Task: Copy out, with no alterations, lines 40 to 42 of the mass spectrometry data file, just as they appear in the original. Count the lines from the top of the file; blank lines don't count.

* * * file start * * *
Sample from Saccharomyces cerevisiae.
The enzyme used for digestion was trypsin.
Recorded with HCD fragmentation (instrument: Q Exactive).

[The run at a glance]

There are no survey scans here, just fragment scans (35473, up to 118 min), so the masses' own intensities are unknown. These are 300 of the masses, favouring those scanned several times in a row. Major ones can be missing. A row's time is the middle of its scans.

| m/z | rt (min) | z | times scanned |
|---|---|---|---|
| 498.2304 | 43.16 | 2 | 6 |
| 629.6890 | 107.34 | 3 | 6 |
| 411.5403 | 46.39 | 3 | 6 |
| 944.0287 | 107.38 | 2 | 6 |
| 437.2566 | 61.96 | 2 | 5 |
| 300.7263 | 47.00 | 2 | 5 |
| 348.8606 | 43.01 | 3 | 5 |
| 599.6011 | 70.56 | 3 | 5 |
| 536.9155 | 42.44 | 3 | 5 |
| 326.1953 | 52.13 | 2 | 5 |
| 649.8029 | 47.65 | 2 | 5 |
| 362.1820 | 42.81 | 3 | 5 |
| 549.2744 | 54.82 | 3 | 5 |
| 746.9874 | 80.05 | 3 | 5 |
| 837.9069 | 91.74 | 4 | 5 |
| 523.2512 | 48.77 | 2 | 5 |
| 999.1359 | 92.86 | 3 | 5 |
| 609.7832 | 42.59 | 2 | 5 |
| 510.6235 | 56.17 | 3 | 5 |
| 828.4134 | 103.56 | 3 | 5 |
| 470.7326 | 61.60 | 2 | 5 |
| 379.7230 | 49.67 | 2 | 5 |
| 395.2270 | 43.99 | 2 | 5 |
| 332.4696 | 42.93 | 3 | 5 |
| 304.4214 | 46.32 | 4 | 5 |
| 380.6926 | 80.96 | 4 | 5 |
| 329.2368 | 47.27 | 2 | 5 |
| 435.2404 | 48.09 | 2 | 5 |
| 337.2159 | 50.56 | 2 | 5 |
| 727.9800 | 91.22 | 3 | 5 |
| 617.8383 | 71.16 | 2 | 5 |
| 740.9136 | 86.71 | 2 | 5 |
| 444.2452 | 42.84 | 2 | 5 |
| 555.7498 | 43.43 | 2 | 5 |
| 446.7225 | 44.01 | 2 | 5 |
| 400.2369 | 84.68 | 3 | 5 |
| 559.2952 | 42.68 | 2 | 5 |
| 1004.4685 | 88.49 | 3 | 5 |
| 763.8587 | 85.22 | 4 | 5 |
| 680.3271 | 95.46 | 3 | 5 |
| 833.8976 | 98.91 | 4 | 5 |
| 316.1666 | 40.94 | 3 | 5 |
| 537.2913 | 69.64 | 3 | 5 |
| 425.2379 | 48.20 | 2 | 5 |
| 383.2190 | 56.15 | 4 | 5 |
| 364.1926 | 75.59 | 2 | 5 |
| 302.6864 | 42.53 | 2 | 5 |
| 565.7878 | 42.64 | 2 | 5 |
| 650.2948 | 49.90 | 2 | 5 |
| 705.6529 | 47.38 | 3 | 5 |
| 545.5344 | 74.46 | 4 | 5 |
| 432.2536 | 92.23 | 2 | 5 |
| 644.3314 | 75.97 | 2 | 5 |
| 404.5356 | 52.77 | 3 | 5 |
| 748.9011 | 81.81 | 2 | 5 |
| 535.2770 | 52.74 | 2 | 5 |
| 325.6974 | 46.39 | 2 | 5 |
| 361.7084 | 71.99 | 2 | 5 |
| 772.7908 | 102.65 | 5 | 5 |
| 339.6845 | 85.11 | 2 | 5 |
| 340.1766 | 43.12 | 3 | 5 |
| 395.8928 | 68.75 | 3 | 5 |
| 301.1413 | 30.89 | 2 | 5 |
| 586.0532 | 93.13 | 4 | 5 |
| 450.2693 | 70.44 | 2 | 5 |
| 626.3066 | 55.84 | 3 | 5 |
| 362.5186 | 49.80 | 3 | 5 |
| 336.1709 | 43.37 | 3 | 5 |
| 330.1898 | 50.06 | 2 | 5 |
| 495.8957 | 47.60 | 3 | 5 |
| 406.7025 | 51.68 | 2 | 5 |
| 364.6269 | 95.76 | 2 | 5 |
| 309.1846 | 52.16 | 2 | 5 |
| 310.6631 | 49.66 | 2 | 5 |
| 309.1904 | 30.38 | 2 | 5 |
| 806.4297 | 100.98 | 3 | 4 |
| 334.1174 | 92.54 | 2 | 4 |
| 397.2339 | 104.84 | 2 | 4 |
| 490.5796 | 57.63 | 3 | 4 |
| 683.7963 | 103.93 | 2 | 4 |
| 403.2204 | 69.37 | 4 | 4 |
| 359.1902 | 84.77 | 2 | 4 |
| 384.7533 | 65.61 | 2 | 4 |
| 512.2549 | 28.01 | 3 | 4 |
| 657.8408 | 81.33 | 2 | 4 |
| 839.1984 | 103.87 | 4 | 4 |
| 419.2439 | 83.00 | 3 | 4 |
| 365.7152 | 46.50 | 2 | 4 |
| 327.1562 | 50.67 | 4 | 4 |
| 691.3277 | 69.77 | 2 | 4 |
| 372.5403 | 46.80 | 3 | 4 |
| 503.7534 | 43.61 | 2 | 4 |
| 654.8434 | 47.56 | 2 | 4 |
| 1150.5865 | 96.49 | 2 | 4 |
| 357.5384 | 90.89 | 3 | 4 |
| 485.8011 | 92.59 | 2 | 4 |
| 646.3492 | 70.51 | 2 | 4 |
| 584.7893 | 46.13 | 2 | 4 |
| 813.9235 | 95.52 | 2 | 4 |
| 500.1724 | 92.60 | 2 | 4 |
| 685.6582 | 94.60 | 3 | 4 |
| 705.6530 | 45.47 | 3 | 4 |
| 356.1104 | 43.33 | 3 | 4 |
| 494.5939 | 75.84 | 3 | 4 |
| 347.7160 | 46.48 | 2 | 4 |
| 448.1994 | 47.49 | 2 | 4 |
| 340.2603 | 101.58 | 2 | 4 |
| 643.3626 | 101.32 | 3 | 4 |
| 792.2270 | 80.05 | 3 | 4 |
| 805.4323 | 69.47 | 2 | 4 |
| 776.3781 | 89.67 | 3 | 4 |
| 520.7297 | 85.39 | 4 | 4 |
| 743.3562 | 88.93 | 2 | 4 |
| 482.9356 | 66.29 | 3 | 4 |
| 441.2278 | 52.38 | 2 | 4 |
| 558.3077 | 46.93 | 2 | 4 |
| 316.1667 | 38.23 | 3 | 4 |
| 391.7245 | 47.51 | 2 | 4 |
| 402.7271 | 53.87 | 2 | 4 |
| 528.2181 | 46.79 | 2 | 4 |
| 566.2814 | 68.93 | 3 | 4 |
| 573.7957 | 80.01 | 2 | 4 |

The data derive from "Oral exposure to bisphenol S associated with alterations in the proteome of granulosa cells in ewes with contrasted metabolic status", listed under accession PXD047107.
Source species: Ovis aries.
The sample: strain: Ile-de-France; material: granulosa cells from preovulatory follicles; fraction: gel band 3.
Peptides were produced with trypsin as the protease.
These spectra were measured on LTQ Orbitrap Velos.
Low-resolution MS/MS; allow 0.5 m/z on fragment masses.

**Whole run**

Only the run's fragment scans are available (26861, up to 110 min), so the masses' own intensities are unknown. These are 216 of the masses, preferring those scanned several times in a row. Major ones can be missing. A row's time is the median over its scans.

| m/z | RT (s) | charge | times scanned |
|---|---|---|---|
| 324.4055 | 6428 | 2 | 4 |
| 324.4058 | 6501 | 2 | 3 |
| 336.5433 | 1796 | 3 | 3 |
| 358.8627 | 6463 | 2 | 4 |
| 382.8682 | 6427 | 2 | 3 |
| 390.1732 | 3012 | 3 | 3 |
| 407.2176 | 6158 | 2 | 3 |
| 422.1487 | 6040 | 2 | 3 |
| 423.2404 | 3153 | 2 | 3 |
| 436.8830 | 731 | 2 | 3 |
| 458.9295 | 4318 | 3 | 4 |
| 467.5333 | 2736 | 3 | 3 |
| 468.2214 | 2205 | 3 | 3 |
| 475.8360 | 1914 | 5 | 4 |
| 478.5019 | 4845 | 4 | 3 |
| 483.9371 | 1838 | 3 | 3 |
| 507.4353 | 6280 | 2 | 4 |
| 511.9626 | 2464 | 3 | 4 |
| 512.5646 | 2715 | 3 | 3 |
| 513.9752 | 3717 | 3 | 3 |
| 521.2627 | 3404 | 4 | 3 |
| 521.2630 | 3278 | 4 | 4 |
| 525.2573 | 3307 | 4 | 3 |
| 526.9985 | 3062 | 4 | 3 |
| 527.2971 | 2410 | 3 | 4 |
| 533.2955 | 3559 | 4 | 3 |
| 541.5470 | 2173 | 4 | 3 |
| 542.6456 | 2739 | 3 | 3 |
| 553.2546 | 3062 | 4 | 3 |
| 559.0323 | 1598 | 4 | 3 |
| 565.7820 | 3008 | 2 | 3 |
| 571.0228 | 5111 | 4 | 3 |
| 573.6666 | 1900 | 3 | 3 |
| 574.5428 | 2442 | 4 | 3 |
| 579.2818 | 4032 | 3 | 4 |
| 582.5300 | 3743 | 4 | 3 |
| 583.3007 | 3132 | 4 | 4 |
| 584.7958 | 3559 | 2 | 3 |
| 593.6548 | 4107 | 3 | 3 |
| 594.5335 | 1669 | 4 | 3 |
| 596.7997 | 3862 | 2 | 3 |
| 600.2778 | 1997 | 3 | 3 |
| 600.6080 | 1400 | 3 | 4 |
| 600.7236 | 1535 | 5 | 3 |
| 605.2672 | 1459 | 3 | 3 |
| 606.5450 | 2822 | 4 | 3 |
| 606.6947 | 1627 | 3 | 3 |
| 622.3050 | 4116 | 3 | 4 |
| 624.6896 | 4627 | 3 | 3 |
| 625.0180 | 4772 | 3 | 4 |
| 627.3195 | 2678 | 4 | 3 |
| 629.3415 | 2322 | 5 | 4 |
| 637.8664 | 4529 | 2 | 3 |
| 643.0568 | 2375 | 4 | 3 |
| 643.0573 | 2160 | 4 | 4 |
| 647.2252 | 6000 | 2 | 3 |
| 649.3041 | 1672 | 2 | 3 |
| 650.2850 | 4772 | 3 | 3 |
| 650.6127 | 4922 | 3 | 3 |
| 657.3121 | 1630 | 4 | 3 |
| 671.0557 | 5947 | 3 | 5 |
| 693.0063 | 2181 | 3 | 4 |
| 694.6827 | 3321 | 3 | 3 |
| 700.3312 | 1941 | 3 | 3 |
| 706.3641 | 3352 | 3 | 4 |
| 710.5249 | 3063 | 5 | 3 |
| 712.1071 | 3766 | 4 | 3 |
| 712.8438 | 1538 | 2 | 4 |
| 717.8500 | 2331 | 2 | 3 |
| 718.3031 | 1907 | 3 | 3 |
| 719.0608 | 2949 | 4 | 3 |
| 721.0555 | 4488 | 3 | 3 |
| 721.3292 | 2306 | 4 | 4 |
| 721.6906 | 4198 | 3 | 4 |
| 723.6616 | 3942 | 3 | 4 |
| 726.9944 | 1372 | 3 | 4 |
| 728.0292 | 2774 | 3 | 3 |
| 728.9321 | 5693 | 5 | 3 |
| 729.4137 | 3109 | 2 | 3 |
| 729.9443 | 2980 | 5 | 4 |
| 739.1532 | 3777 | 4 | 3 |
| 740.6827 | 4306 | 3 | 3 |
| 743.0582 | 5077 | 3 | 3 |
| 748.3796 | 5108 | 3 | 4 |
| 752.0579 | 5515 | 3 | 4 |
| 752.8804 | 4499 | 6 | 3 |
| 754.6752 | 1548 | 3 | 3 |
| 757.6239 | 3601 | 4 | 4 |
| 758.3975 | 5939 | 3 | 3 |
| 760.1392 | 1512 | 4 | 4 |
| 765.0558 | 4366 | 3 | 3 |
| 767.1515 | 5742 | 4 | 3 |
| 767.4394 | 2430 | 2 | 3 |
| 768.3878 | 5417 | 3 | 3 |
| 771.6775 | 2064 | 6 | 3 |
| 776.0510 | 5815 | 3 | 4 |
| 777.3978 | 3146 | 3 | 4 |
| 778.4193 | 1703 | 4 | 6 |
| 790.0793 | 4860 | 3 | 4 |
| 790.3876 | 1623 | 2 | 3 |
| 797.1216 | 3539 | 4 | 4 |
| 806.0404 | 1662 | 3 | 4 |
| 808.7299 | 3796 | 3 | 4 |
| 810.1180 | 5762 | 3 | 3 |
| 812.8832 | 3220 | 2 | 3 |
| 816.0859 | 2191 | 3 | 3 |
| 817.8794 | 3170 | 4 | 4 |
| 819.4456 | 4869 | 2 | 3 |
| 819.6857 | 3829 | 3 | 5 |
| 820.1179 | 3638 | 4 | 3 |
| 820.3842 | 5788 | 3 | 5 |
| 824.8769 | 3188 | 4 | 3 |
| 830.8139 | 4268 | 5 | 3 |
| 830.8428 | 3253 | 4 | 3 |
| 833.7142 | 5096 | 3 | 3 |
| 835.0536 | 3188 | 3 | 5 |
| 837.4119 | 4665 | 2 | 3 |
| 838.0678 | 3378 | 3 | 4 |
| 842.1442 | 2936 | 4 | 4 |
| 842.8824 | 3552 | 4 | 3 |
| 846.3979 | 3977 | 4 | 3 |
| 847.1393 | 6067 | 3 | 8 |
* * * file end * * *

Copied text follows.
| 444.2452 | 42.84 | 2 | 5 |
| 555.7498 | 43.43 | 2 | 5 |
| 446.7225 | 44.01 | 2 | 5 |